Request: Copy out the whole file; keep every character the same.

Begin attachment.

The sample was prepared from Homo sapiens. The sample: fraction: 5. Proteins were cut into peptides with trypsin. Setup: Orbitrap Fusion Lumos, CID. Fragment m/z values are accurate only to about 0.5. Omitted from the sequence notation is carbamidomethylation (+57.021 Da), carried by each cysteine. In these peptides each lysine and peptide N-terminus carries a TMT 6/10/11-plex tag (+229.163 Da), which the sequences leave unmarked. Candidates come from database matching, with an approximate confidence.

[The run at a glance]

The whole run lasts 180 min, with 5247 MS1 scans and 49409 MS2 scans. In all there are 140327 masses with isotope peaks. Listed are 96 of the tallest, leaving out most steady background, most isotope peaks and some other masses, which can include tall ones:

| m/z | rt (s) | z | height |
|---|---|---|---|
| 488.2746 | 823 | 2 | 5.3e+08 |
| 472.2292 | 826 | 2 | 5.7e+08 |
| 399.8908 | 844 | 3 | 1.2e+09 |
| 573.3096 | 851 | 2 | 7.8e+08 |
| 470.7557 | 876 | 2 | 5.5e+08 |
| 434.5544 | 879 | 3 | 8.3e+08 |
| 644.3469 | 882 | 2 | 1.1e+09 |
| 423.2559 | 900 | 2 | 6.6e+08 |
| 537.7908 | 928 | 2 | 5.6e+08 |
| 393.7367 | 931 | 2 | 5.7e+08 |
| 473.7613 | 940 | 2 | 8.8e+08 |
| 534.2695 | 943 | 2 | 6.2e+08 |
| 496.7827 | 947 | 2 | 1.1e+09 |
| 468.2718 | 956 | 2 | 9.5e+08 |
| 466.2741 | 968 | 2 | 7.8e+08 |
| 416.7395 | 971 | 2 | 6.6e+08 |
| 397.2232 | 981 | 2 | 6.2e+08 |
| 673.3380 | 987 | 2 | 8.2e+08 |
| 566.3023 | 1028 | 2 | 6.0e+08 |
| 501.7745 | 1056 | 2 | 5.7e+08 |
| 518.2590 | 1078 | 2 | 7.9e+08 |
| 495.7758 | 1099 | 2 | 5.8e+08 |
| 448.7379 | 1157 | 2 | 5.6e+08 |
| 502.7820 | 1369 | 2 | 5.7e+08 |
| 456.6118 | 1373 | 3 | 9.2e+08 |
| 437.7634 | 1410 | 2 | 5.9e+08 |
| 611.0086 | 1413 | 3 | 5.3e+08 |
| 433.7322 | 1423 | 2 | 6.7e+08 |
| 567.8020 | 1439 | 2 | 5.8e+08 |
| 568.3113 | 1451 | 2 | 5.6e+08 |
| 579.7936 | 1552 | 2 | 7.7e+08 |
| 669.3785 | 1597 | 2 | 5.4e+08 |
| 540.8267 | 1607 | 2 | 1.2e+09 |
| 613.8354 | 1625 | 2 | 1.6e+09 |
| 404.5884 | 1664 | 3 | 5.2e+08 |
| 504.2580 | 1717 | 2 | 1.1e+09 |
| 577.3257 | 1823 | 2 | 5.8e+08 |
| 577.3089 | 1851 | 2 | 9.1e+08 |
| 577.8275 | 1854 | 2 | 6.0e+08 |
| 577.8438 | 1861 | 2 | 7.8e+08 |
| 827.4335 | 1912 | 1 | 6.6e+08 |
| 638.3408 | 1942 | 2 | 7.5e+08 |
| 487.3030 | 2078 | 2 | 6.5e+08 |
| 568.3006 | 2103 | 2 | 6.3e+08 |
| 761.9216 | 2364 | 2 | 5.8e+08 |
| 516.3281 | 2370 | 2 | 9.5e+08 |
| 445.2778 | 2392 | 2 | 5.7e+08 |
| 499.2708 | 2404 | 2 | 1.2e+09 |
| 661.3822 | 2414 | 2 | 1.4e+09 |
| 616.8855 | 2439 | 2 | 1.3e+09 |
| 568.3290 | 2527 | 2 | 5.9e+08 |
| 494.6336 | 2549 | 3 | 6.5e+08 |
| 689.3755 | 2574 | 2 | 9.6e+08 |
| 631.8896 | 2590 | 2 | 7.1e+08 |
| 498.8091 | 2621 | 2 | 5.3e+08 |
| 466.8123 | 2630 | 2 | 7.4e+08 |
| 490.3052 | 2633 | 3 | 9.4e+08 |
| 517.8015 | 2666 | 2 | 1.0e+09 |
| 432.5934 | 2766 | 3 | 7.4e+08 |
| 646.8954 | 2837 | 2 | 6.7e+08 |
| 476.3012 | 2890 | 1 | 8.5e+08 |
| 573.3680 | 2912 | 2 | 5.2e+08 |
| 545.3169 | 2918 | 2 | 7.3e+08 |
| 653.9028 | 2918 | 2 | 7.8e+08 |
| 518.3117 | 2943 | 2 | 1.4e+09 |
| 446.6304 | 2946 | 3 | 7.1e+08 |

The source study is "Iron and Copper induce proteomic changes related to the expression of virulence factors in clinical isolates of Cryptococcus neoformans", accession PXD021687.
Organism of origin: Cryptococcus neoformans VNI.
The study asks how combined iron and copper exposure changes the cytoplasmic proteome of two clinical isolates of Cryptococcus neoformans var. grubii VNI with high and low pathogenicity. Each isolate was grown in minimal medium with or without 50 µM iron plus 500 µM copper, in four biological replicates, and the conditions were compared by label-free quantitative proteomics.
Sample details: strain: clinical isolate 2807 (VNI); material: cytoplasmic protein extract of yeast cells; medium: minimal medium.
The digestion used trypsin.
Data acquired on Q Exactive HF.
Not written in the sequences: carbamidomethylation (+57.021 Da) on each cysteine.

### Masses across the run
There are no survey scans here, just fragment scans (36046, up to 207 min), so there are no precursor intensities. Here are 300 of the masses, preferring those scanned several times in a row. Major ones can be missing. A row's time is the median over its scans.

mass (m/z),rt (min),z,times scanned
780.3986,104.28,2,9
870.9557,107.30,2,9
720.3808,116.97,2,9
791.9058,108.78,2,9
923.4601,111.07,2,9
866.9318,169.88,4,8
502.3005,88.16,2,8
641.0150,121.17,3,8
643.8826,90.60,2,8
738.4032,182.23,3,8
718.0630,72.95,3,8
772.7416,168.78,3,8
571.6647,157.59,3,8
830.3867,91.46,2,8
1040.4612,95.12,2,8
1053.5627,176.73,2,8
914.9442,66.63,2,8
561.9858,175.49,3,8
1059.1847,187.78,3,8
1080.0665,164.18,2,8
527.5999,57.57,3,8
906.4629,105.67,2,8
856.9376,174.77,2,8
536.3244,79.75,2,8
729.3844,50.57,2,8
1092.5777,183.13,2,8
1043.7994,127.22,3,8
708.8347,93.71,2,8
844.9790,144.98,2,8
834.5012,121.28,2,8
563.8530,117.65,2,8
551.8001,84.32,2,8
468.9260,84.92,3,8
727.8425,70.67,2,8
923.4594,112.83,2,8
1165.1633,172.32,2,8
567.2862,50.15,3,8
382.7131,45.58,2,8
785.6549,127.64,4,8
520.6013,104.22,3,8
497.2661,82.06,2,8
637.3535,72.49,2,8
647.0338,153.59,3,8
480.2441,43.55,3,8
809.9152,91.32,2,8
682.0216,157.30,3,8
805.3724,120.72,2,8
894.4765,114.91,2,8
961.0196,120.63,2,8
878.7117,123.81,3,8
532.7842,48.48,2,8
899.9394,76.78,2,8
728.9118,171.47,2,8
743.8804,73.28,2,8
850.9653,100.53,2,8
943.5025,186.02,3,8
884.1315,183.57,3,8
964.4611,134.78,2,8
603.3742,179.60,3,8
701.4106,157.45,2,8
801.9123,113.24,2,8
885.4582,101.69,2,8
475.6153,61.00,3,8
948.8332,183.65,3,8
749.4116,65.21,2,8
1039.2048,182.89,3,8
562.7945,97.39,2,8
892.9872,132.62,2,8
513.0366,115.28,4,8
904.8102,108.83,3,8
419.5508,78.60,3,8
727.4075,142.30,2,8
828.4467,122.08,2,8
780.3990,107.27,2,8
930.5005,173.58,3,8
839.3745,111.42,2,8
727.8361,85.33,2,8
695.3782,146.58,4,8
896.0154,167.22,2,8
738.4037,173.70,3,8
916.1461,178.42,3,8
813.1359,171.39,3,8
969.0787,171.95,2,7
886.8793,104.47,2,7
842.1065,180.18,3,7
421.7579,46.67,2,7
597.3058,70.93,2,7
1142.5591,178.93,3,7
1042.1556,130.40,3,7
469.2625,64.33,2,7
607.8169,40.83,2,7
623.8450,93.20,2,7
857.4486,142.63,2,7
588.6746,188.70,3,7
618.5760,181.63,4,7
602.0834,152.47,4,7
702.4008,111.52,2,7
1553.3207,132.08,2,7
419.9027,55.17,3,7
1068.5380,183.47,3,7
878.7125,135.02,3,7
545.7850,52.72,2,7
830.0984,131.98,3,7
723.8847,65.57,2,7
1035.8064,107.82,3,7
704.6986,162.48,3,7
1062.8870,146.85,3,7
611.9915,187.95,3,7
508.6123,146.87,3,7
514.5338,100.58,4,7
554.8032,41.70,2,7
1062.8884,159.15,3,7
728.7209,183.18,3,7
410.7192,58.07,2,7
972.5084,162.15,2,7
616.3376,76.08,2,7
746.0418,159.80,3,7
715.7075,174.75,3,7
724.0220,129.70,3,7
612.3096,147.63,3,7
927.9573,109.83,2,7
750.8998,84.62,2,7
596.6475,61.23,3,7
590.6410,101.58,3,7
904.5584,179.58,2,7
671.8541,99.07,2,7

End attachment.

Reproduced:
The sample was prepared from Homo sapiens. The sample: fraction: 5. Proteins were cut into peptides with trypsin. Setup: Orbitrap Fusion Lumos, CID. Fragment m/z values are accurate only to about 0.5. Omitted from the sequence notation is carbamidomethylation (+57.021 Da), carried by each cysteine. In these peptides each lysine and peptide N-terminus carries a TMT 6/10/11-plex tag (+229.163 Da), which the sequences leave unmarked. Candidates come from database matching, with an approximate confidence.

[The run at a glance]

The whole run lasts 180 min, with 5247 MS1 scans and 49409 MS2 scans. In all there are 140327 masses with isotope peaks. Listed are 96 of the tallest, leaving out most steady background, most isotope peaks and some other masses, which can include tall ones:

| m/z | rt (s) | z | height |
|---|---|---|---|
| 488.2746 | 823 | 2 | 5.3e+08 |
| 472.2292 | 826 | 2 | 5.7e+08 |
| 399.8908 | 844 | 3 | 1.2e+09 |
| 573.3096 | 851 | 2 | 7.8e+08 |
| 470.7557 | 876 | 2 | 5.5e+08 |
| 434.5544 | 879 | 3 | 8.3e+08 |
| 644.3469 | 882 | 2 | 1.1e+09 |
| 423.2559 | 900 | 2 | 6.6e+08 |
| 537.7908 | 928 | 2 | 5.6e+08 |
| 393.7367 | 931 | 2 | 5.7e+08 |
| 473.7613 | 940 | 2 | 8.8e+08 |
| 534.2695 | 943 | 2 | 6.2e+08 |
| 496.7827 | 947 | 2 | 1.1e+09 |
| 468.2718 | 956 | 2 | 9.5e+08 |
| 466.2741 | 968 | 2 | 7.8e+08 |
| 416.7395 | 971 | 2 | 6.6e+08 |
| 397.2232 | 981 | 2 | 6.2e+08 |
| 673.3380 | 987 | 2 | 8.2e+08 |
| 566.3023 | 1028 | 2 | 6.0e+08 |
| 501.7745 | 1056 | 2 | 5.7e+08 |
| 518.2590 | 1078 | 2 | 7.9e+08 |
| 495.7758 | 1099 | 2 | 5.8e+08 |
| 448.7379 | 1157 | 2 | 5.6e+08 |
| 502.7820 | 1369 | 2 | 5.7e+08 |
| 456.6118 | 1373 | 3 | 9.2e+08 |
| 437.7634 | 1410 | 2 | 5.9e+08 |
| 611.0086 | 1413 | 3 | 5.3e+08 |
| 433.7322 | 1423 | 2 | 6.7e+08 |
| 567.8020 | 1439 | 2 | 5.8e+08 |
| 568.3113 | 1451 | 2 | 5.6e+08 |
| 579.7936 | 1552 | 2 | 7.7e+08 |
| 669.3785 | 1597 | 2 | 5.4e+08 |
| 540.8267 | 1607 | 2 | 1.2e+09 |
| 613.8354 | 1625 | 2 | 1.6e+09 |
| 404.5884 | 1664 | 3 | 5.2e+08 |
| 504.2580 | 1717 | 2 | 1.1e+09 |
| 577.3257 | 1823 | 2 | 5.8e+08 |
| 577.3089 | 1851 | 2 | 9.1e+08 |
| 577.8275 | 1854 | 2 | 6.0e+08 |
| 577.8438 | 1861 | 2 | 7.8e+08 |
| 827.4335 | 1912 | 1 | 6.6e+08 |
| 638.3408 | 1942 | 2 | 7.5e+08 |
| 487.3030 | 2078 | 2 | 6.5e+08 |
| 568.3006 | 2103 | 2 | 6.3e+08 |
| 761.9216 | 2364 | 2 | 5.8e+08 |
| 516.3281 | 2370 | 2 | 9.5e+08 |
| 445.2778 | 2392 | 2 | 5.7e+08 |
| 499.2708 | 2404 | 2 | 1.2e+09 |
| 661.3822 | 2414 | 2 | 1.4e+09 |
| 616.8855 | 2439 | 2 | 1.3e+09 |
| 568.3290 | 2527 | 2 | 5.9e+08 |
| 494.6336 | 2549 | 3 | 6.5e+08 |
| 689.3755 | 2574 | 2 | 9.6e+08 |
| 631.8896 | 2590 | 2 | 7.1e+08 |
| 498.8091 | 2621 | 2 | 5.3e+08 |
| 466.8123 | 2630 | 2 | 7.4e+08 |
| 490.3052 | 2633 | 3 | 9.4e+08 |
| 517.8015 | 2666 | 2 | 1.0e+09 |
| 432.5934 | 2766 | 3 | 7.4e+08 |
| 646.8954 | 2837 | 2 | 6.7e+08 |
| 476.3012 | 2890 | 1 | 8.5e+08 |
| 573.3680 | 2912 | 2 | 5.2e+08 |
| 545.3169 | 2918 | 2 | 7.3e+08 |
| 653.9028 | 2918 | 2 | 7.8e+08 |
| 518.3117 | 2943 | 2 | 1.4e+09 |
| 446.6304 | 2946 | 3 | 7.1e+08 |

The source study is "Iron and Copper induce proteomic changes related to the expression of virulence factors in clinical isolates of Cryptococcus neoformans", accession PXD021687.
Organism of origin: Cryptococcus neoformans VNI.
The study asks how combined iron and copper exposure changes the cytoplasmic proteome of two clinical isolates of Cryptococcus neoformans var. grubii VNI with high and low pathogenicity. Each isolate was grown in minimal medium with or without 50 µM iron plus 500 µM copper, in four biological replicates, and the conditions were compared by label-free quantitative proteomics.
Sample details: strain: clinical isolate 2807 (VNI); material: cytoplasmic protein extract of yeast cells; medium: minimal medium.
The digestion used trypsin.
Data acquired on Q Exactive HF.
Not written in the sequences: carbamidomethylation (+57.021 Da) on each cysteine.

### Masses across the run
There are no survey scans here, just fragment scans (36046, up to 207 min), so there are no precursor intensities. Here are 300 of the masses, preferring those scanned several times in a row. Major ones can be missing. A row's time is the median over its scans.

mass (m/z),rt (min),z,times scanned
780.3986,104.28,2,9
870.9557,107.30,2,9
720.3808,116.97,2,9
791.9058,108.78,2,9
923.4601,111.07,2,9
866.9318,169.88,4,8
502.3005,88.16,2,8
641.0150,121.17,3,8
643.8826,90.60,2,8
738.4032,182.23,3,8
718.0630,72.95,3,8
772.7416,168.78,3,8
571.6647,157.59,3,8
830.3867,91.46,2,8
1040.4612,95.12,2,8
1053.5627,176.73,2,8
914.9442,66.63,2,8
561.9858,175.49,3,8
1059.1847,187.78,3,8
1080.0665,164.18,2,8
527.5999,57.57,3,8
906.4629,105.67,2,8
856.9376,174.77,2,8
536.3244,79.75,2,8
729.3844,50.57,2,8
1092.5777,183.13,2,8
1043.7994,127.22,3,8
708.8347,93.71,2,8
844.9790,144.98,2,8
834.5012,121.28,2,8
563.8530,117.65,2,8
551.8001,84.32,2,8
468.9260,84.92,3,8
727.8425,70.67,2,8
923.4594,112.83,2,8
1165.1633,172.32,2,8
567.2862,50.15,3,8
382.7131,45.58,2,8
785.6549,127.64,4,8
520.6013,104.22,3,8
497.2661,82.06,2,8
637.3535,72.49,2,8
647.0338,153.59,3,8
480.2441,43.55,3,8
809.9152,91.32,2,8
682.0216,157.30,3,8
805.3724,120.72,2,8
894.4765,114.91,2,8
961.0196,120.63,2,8
878.7117,123.81,3,8
532.7842,48.48,2,8
899.9394,76.78,2,8
728.9118,171.47,2,8
743.8804,73.28,2,8
850.9653,100.53,2,8
943.5025,186.02,3,8
884.1315,183.57,3,8
964.4611,134.78,2,8
603.3742,179.60,3,8
701.4106,157.45,2,8
801.9123,113.24,2,8
885.4582,101.69,2,8
475.6153,61.00,3,8
948.8332,183.65,3,8
749.4116,65.21,2,8
1039.2048,182.89,3,8
562.7945,97.39,2,8
892.9872,132.62,2,8
513.0366,115.28,4,8
904.8102,108.83,3,8
419.5508,78.60,3,8
727.4075,142.30,2,8
828.4467,122.08,2,8
780.3990,107.27,2,8
930.5005,173.58,3,8
839.3745,111.42,2,8
727.8361,85.33,2,8
695.3782,146.58,4,8
896.0154,167.22,2,8
738.4037,173.70,3,8
916.1461,178.42,3,8
813.1359,171.39,3,8
969.0787,171.95,2,7
886.8793,104.47,2,7
842.1065,180.18,3,7
421.7579,46.67,2,7
597.3058,70.93,2,7
1142.5591,178.93,3,7
1042.1556,130.40,3,7
469.2625,64.33,2,7
607.8169,40.83,2,7
623.8450,93.20,2,7
857.4486,142.63,2,7
588.6746,188.70,3,7
618.5760,181.63,4,7
602.0834,152.47,4,7
702.4008,111.52,2,7
1553.3207,132.08,2,7
419.9027,55.17,3,7
1068.5380,183.47,3,7
878.7125,135.02,3,7
545.7850,52.72,2,7
830.0984,131.98,3,7
723.8847,65.57,2,7
1035.8064,107.82,3,7
704.6986,162.48,3,7
1062.8870,146.85,3,7
611.9915,187.95,3,7
508.6123,146.87,3,7
514.5338,100.58,4,7
554.8032,41.70,2,7
1062.8884,159.15,3,7
728.7209,183.18,3,7
410.7192,58.07,2,7
972.5084,162.15,2,7
616.3376,76.08,2,7
746.0418,159.80,3,7
715.7075,174.75,3,7
724.0220,129.70,3,7
612.3096,147.63,3,7
927.9573,109.83,2,7
750.8998,84.62,2,7
596.6475,61.23,3,7
590.6410,101.58,3,7
904.5584,179.58,2,7
671.8541,99.07,2,7